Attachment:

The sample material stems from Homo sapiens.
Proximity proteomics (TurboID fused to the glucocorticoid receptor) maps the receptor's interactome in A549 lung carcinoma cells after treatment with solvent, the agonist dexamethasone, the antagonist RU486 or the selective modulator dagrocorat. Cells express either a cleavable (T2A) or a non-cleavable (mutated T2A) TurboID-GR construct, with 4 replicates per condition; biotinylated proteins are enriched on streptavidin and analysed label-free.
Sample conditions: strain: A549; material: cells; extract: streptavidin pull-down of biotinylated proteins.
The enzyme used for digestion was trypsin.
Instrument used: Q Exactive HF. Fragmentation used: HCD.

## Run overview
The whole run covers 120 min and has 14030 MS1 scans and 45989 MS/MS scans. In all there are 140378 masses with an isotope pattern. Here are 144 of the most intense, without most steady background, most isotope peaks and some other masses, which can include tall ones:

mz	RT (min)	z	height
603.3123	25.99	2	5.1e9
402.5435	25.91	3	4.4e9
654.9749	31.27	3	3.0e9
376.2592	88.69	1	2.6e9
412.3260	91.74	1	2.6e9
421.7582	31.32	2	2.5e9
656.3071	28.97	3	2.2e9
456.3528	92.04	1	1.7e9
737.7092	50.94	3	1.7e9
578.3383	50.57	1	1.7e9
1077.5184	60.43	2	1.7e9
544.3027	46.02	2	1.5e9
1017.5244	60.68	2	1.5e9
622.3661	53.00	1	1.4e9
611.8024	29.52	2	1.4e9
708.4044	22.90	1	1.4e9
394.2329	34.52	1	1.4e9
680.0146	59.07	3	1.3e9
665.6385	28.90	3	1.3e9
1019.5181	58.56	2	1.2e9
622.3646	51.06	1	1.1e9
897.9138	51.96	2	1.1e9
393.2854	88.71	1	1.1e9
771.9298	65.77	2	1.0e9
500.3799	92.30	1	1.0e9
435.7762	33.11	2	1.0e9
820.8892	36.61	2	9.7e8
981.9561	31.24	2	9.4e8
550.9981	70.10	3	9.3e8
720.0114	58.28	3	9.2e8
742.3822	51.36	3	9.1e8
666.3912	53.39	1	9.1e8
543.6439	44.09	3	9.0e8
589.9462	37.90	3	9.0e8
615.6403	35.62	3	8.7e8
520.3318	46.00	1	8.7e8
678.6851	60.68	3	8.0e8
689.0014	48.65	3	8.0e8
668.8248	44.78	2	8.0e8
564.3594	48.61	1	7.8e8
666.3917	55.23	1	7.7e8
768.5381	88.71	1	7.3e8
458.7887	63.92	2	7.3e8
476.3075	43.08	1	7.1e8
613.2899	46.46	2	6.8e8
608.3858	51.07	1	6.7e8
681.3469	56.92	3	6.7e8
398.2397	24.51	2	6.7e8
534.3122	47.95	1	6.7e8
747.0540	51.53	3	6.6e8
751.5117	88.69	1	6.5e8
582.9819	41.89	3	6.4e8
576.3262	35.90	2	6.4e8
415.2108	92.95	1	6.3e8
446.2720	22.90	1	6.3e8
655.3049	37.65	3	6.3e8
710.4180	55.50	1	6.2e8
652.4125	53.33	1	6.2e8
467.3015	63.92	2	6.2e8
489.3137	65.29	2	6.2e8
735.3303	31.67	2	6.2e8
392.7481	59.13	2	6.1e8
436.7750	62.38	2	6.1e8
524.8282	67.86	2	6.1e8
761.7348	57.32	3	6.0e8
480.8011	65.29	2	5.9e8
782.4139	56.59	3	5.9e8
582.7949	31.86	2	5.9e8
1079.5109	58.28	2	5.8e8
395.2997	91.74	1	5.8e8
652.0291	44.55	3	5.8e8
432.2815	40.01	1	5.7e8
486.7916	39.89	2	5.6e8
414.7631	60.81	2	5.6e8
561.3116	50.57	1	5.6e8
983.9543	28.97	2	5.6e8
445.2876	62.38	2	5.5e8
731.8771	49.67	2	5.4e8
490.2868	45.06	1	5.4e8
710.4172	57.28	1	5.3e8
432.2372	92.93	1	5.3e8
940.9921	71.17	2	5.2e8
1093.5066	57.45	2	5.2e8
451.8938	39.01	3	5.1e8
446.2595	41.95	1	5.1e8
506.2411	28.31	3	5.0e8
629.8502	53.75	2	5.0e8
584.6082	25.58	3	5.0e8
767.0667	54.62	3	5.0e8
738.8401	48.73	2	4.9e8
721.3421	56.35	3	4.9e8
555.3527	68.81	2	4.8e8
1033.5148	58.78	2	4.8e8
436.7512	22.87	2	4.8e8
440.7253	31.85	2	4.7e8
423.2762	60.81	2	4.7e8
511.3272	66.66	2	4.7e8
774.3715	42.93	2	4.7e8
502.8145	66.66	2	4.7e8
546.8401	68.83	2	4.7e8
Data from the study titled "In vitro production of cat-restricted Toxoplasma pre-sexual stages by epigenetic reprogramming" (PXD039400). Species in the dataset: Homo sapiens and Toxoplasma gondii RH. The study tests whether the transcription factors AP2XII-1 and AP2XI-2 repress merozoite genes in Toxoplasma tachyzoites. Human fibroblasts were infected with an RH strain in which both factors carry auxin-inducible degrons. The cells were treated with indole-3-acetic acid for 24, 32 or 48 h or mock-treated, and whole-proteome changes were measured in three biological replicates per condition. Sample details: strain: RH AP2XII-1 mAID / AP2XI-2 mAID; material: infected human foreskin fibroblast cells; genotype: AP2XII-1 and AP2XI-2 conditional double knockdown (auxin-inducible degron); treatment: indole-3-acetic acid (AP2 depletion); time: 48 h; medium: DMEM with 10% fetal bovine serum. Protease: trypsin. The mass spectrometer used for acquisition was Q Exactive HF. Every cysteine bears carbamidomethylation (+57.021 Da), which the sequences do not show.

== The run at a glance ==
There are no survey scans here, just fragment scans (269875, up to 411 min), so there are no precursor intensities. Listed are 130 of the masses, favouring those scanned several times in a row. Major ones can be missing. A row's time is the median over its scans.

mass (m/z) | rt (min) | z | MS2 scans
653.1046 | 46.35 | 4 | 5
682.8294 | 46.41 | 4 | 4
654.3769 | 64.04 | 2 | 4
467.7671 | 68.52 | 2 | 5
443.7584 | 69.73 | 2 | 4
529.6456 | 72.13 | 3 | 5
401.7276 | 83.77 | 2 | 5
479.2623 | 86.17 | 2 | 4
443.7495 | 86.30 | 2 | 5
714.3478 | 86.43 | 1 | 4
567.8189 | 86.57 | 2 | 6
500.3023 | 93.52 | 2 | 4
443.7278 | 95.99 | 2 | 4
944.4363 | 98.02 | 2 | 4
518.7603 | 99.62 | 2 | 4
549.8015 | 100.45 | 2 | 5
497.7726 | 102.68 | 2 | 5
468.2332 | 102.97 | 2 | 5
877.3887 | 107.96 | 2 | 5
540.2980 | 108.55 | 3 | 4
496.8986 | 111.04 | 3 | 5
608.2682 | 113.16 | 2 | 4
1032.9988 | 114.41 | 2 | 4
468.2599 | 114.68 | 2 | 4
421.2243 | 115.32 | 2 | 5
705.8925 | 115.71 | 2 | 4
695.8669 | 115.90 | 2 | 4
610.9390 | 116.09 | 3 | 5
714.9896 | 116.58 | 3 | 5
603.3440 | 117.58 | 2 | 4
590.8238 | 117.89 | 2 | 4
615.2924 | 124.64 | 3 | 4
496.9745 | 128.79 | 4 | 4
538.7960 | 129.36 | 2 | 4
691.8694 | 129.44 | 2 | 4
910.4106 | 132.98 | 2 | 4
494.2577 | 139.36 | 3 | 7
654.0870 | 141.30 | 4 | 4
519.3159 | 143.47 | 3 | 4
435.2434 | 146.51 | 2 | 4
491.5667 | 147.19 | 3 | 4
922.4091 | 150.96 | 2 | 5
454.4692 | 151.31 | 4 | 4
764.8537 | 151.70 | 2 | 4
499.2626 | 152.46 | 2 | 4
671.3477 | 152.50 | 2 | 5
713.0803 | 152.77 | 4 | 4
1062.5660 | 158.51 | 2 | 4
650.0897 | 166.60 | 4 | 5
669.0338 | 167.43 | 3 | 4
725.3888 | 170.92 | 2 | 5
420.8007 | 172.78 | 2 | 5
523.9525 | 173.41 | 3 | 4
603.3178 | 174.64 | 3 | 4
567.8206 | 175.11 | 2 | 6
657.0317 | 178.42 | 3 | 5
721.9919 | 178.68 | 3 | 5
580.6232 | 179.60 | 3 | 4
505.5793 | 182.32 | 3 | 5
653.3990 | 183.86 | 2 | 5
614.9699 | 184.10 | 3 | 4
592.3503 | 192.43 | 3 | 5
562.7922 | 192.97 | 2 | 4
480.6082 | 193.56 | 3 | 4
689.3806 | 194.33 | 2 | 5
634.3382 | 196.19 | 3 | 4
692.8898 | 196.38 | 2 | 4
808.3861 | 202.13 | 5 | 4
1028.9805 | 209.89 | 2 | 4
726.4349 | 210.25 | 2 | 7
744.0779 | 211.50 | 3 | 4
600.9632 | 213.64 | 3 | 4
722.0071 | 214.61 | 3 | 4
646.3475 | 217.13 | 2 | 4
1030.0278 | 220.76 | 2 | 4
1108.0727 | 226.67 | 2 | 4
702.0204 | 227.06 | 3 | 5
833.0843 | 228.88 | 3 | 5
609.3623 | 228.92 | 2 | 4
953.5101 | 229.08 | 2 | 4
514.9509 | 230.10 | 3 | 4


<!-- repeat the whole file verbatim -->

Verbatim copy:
The sample material stems from Homo sapiens.
Proximity proteomics (TurboID fused to the glucocorticoid receptor) maps the receptor's interactome in A549 lung carcinoma cells after treatment with solvent, the agonist dexamethasone, the antagonist RU486 or the selective modulator dagrocorat. Cells express either a cleavable (T2A) or a non-cleavable (mutated T2A) TurboID-GR construct, with 4 replicates per condition; biotinylated proteins are enriched on streptavidin and analysed label-free.
Sample conditions: strain: A549; material: cells; extract: streptavidin pull-down of biotinylated proteins.
The enzyme used for digestion was trypsin.
Instrument used: Q Exactive HF. Fragmentation used: HCD.

## Run overview
The whole run covers 120 min and has 14030 MS1 scans and 45989 MS/MS scans. In all there are 140378 masses with an isotope pattern. Here are 144 of the most intense, without most steady background, most isotope peaks and some other masses, which can include tall ones:

mz	RT (min)	z	height
603.3123	25.99	2	5.1e9
402.5435	25.91	3	4.4e9
654.9749	31.27	3	3.0e9
376.2592	88.69	1	2.6e9
412.3260	91.74	1	2.6e9
421.7582	31.32	2	2.5e9
656.3071	28.97	3	2.2e9
456.3528	92.04	1	1.7e9
737.7092	50.94	3	1.7e9
578.3383	50.57	1	1.7e9
1077.5184	60.43	2	1.7e9
544.3027	46.02	2	1.5e9
1017.5244	60.68	2	1.5e9
622.3661	53.00	1	1.4e9
611.8024	29.52	2	1.4e9
708.4044	22.90	1	1.4e9
394.2329	34.52	1	1.4e9
680.0146	59.07	3	1.3e9
665.6385	28.90	3	1.3e9
1019.5181	58.56	2	1.2e9
622.3646	51.06	1	1.1e9
897.9138	51.96	2	1.1e9
393.2854	88.71	1	1.1e9
771.9298	65.77	2	1.0e9
500.3799	92.30	1	1.0e9
435.7762	33.11	2	1.0e9
820.8892	36.61	2	9.7e8
981.9561	31.24	2	9.4e8
550.9981	70.10	3	9.3e8
720.0114	58.28	3	9.2e8
742.3822	51.36	3	9.1e8
666.3912	53.39	1	9.1e8
543.6439	44.09	3	9.0e8
589.9462	37.90	3	9.0e8
615.6403	35.62	3	8.7e8
520.3318	46.00	1	8.7e8
678.6851	60.68	3	8.0e8
689.0014	48.65	3	8.0e8
668.8248	44.78	2	8.0e8
564.3594	48.61	1	7.8e8
666.3917	55.23	1	7.7e8
768.5381	88.71	1	7.3e8
458.7887	63.92	2	7.3e8
476.3075	43.08	1	7.1e8
613.2899	46.46	2	6.8e8
608.3858	51.07	1	6.7e8
681.3469	56.92	3	6.7e8
398.2397	24.51	2	6.7e8
534.3122	47.95	1	6.7e8
747.0540	51.53	3	6.6e8
751.5117	88.69	1	6.5e8
582.9819	41.89	3	6.4e8
576.3262	35.90	2	6.4e8
415.2108	92.95	1	6.3e8
446.2720	22.90	1	6.3e8
655.3049	37.65	3	6.3e8
710.4180	55.50	1	6.2e8
652.4125	53.33	1	6.2e8
467.3015	63.92	2	6.2e8
489.3137	65.29	2	6.2e8
735.3303	31.67	2	6.2e8
392.7481	59.13	2	6.1e8
436.7750	62.38	2	6.1e8
524.8282	67.86	2	6.1e8
761.7348	57.32	3	6.0e8
480.8011	65.29	2	5.9e8
782.4139	56.59	3	5.9e8
582.7949	31.86	2	5.9e8
1079.5109	58.28	2	5.8e8
395.2997	91.74	1	5.8e8
652.0291	44.55	3	5.8e8
432.2815	40.01	1	5.7e8
486.7916	39.89	2	5.6e8
414.7631	60.81	2	5.6e8
561.3116	50.57	1	5.6e8
983.9543	28.97	2	5.6e8
445.2876	62.38	2	5.5e8
731.8771	49.67	2	5.4e8
490.2868	45.06	1	5.4e8
710.4172	57.28	1	5.3e8
432.2372	92.93	1	5.3e8
940.9921	71.17	2	5.2e8
1093.5066	57.45	2	5.2e8
451.8938	39.01	3	5.1e8
446.2595	41.95	1	5.1e8
506.2411	28.31	3	5.0e8
629.8502	53.75	2	5.0e8
584.6082	25.58	3	5.0e8
767.0667	54.62	3	5.0e8
738.8401	48.73	2	4.9e8
721.3421	56.35	3	4.9e8
555.3527	68.81	2	4.8e8
1033.5148	58.78	2	4.8e8
436.7512	22.87	2	4.8e8
440.7253	31.85	2	4.7e8
423.2762	60.81	2	4.7e8
511.3272	66.66	2	4.7e8
774.3715	42.93	2	4.7e8
502.8145	66.66	2	4.7e8
546.8401	68.83	2	4.7e8
Data from the study titled "In vitro production of cat-restricted Toxoplasma pre-sexual stages by epigenetic reprogramming" (PXD039400). Species in the dataset: Homo sapiens and Toxoplasma gondii RH. The study tests whether the transcription factors AP2XII-1 and AP2XI-2 repress merozoite genes in Toxoplasma tachyzoites. Human fibroblasts were infected with an RH strain in which both factors carry auxin-inducible degrons. The cells were treated with indole-3-acetic acid for 24, 32 or 48 h or mock-treated, and whole-proteome changes were measured in three biological replicates per condition. Sample details: strain: RH AP2XII-1 mAID / AP2XI-2 mAID; material: infected human foreskin fibroblast cells; genotype: AP2XII-1 and AP2XI-2 conditional double knockdown (auxin-inducible degron); treatment: indole-3-acetic acid (AP2 depletion); time: 48 h; medium: DMEM with 10% fetal bovine serum. Protease: trypsin. The mass spectrometer used for acquisition was Q Exactive HF. Every cysteine bears carbamidomethylation (+57.021 Da), which the sequences do not show.

== The run at a glance ==
There are no survey scans here, just fragment scans (269875, up to 411 min), so there are no precursor intensities. Listed are 130 of the masses, favouring those scanned several times in a row. Major ones can be missing. A row's time is the median over its scans.

mass (m/z) | rt (min) | z | MS2 scans
653.1046 | 46.35 | 4 | 5
682.8294 | 46.41 | 4 | 4
654.3769 | 64.04 | 2 | 4
467.7671 | 68.52 | 2 | 5
443.7584 | 69.73 | 2 | 4
529.6456 | 72.13 | 3 | 5
401.7276 | 83.77 | 2 | 5
479.2623 | 86.17 | 2 | 4
443.7495 | 86.30 | 2 | 5
714.3478 | 86.43 | 1 | 4
567.8189 | 86.57 | 2 | 6
500.3023 | 93.52 | 2 | 4
443.7278 | 95.99 | 2 | 4
944.4363 | 98.02 | 2 | 4
518.7603 | 99.62 | 2 | 4
549.8015 | 100.45 | 2 | 5
497.7726 | 102.68 | 2 | 5
468.2332 | 102.97 | 2 | 5
877.3887 | 107.96 | 2 | 5
540.2980 | 108.55 | 3 | 4
496.8986 | 111.04 | 3 | 5
608.2682 | 113.16 | 2 | 4
1032.9988 | 114.41 | 2 | 4
468.2599 | 114.68 | 2 | 4
421.2243 | 115.32 | 2 | 5
705.8925 | 115.71 | 2 | 4
695.8669 | 115.90 | 2 | 4
610.9390 | 116.09 | 3 | 5
714.9896 | 116.58 | 3 | 5
603.3440 | 117.58 | 2 | 4
590.8238 | 117.89 | 2 | 4
615.2924 | 124.64 | 3 | 4
496.9745 | 128.79 | 4 | 4
538.7960 | 129.36 | 2 | 4
691.8694 | 129.44 | 2 | 4
910.4106 | 132.98 | 2 | 4
494.2577 | 139.36 | 3 | 7
654.0870 | 141.30 | 4 | 4
519.3159 | 143.47 | 3 | 4
435.2434 | 146.51 | 2 | 4
491.5667 | 147.19 | 3 | 4
922.4091 | 150.96 | 2 | 5
454.4692 | 151.31 | 4 | 4
764.8537 | 151.70 | 2 | 4
499.2626 | 152.46 | 2 | 4
671.3477 | 152.50 | 2 | 5
713.0803 | 152.77 | 4 | 4
1062.5660 | 158.51 | 2 | 4
650.0897 | 166.60 | 4 | 5
669.0338 | 167.43 | 3 | 4
725.3888 | 170.92 | 2 | 5
420.8007 | 172.78 | 2 | 5
523.9525 | 173.41 | 3 | 4
603.3178 | 174.64 | 3 | 4
567.8206 | 175.11 | 2 | 6
657.0317 | 178.42 | 3 | 5
721.9919 | 178.68 | 3 | 5
580.6232 | 179.60 | 3 | 4
505.5793 | 182.32 | 3 | 5
653.3990 | 183.86 | 2 | 5
614.9699 | 184.10 | 3 | 4
592.3503 | 192.43 | 3 | 5
562.7922 | 192.97 | 2 | 4
480.6082 | 193.56 | 3 | 4
689.3806 | 194.33 | 2 | 5
634.3382 | 196.19 | 3 | 4
692.8898 | 196.38 | 2 | 4
808.3861 | 202.13 | 5 | 4
1028.9805 | 209.89 | 2 | 4
726.4349 | 210.25 | 2 | 7
744.0779 | 211.50 | 3 | 4
600.9632 | 213.64 | 3 | 4
722.0071 | 214.61 | 3 | 4
646.3475 | 217.13 | 2 | 4
1030.0278 | 220.76 | 2 | 4
1108.0727 | 226.67 | 2 | 4
702.0204 | 227.06 | 3 | 5
833.0843 | 228.88 | 3 | 5
609.3623 | 228.92 | 2 | 4
953.5101 | 229.08 | 2 | 4
514.9509 | 230.10 | 3 | 4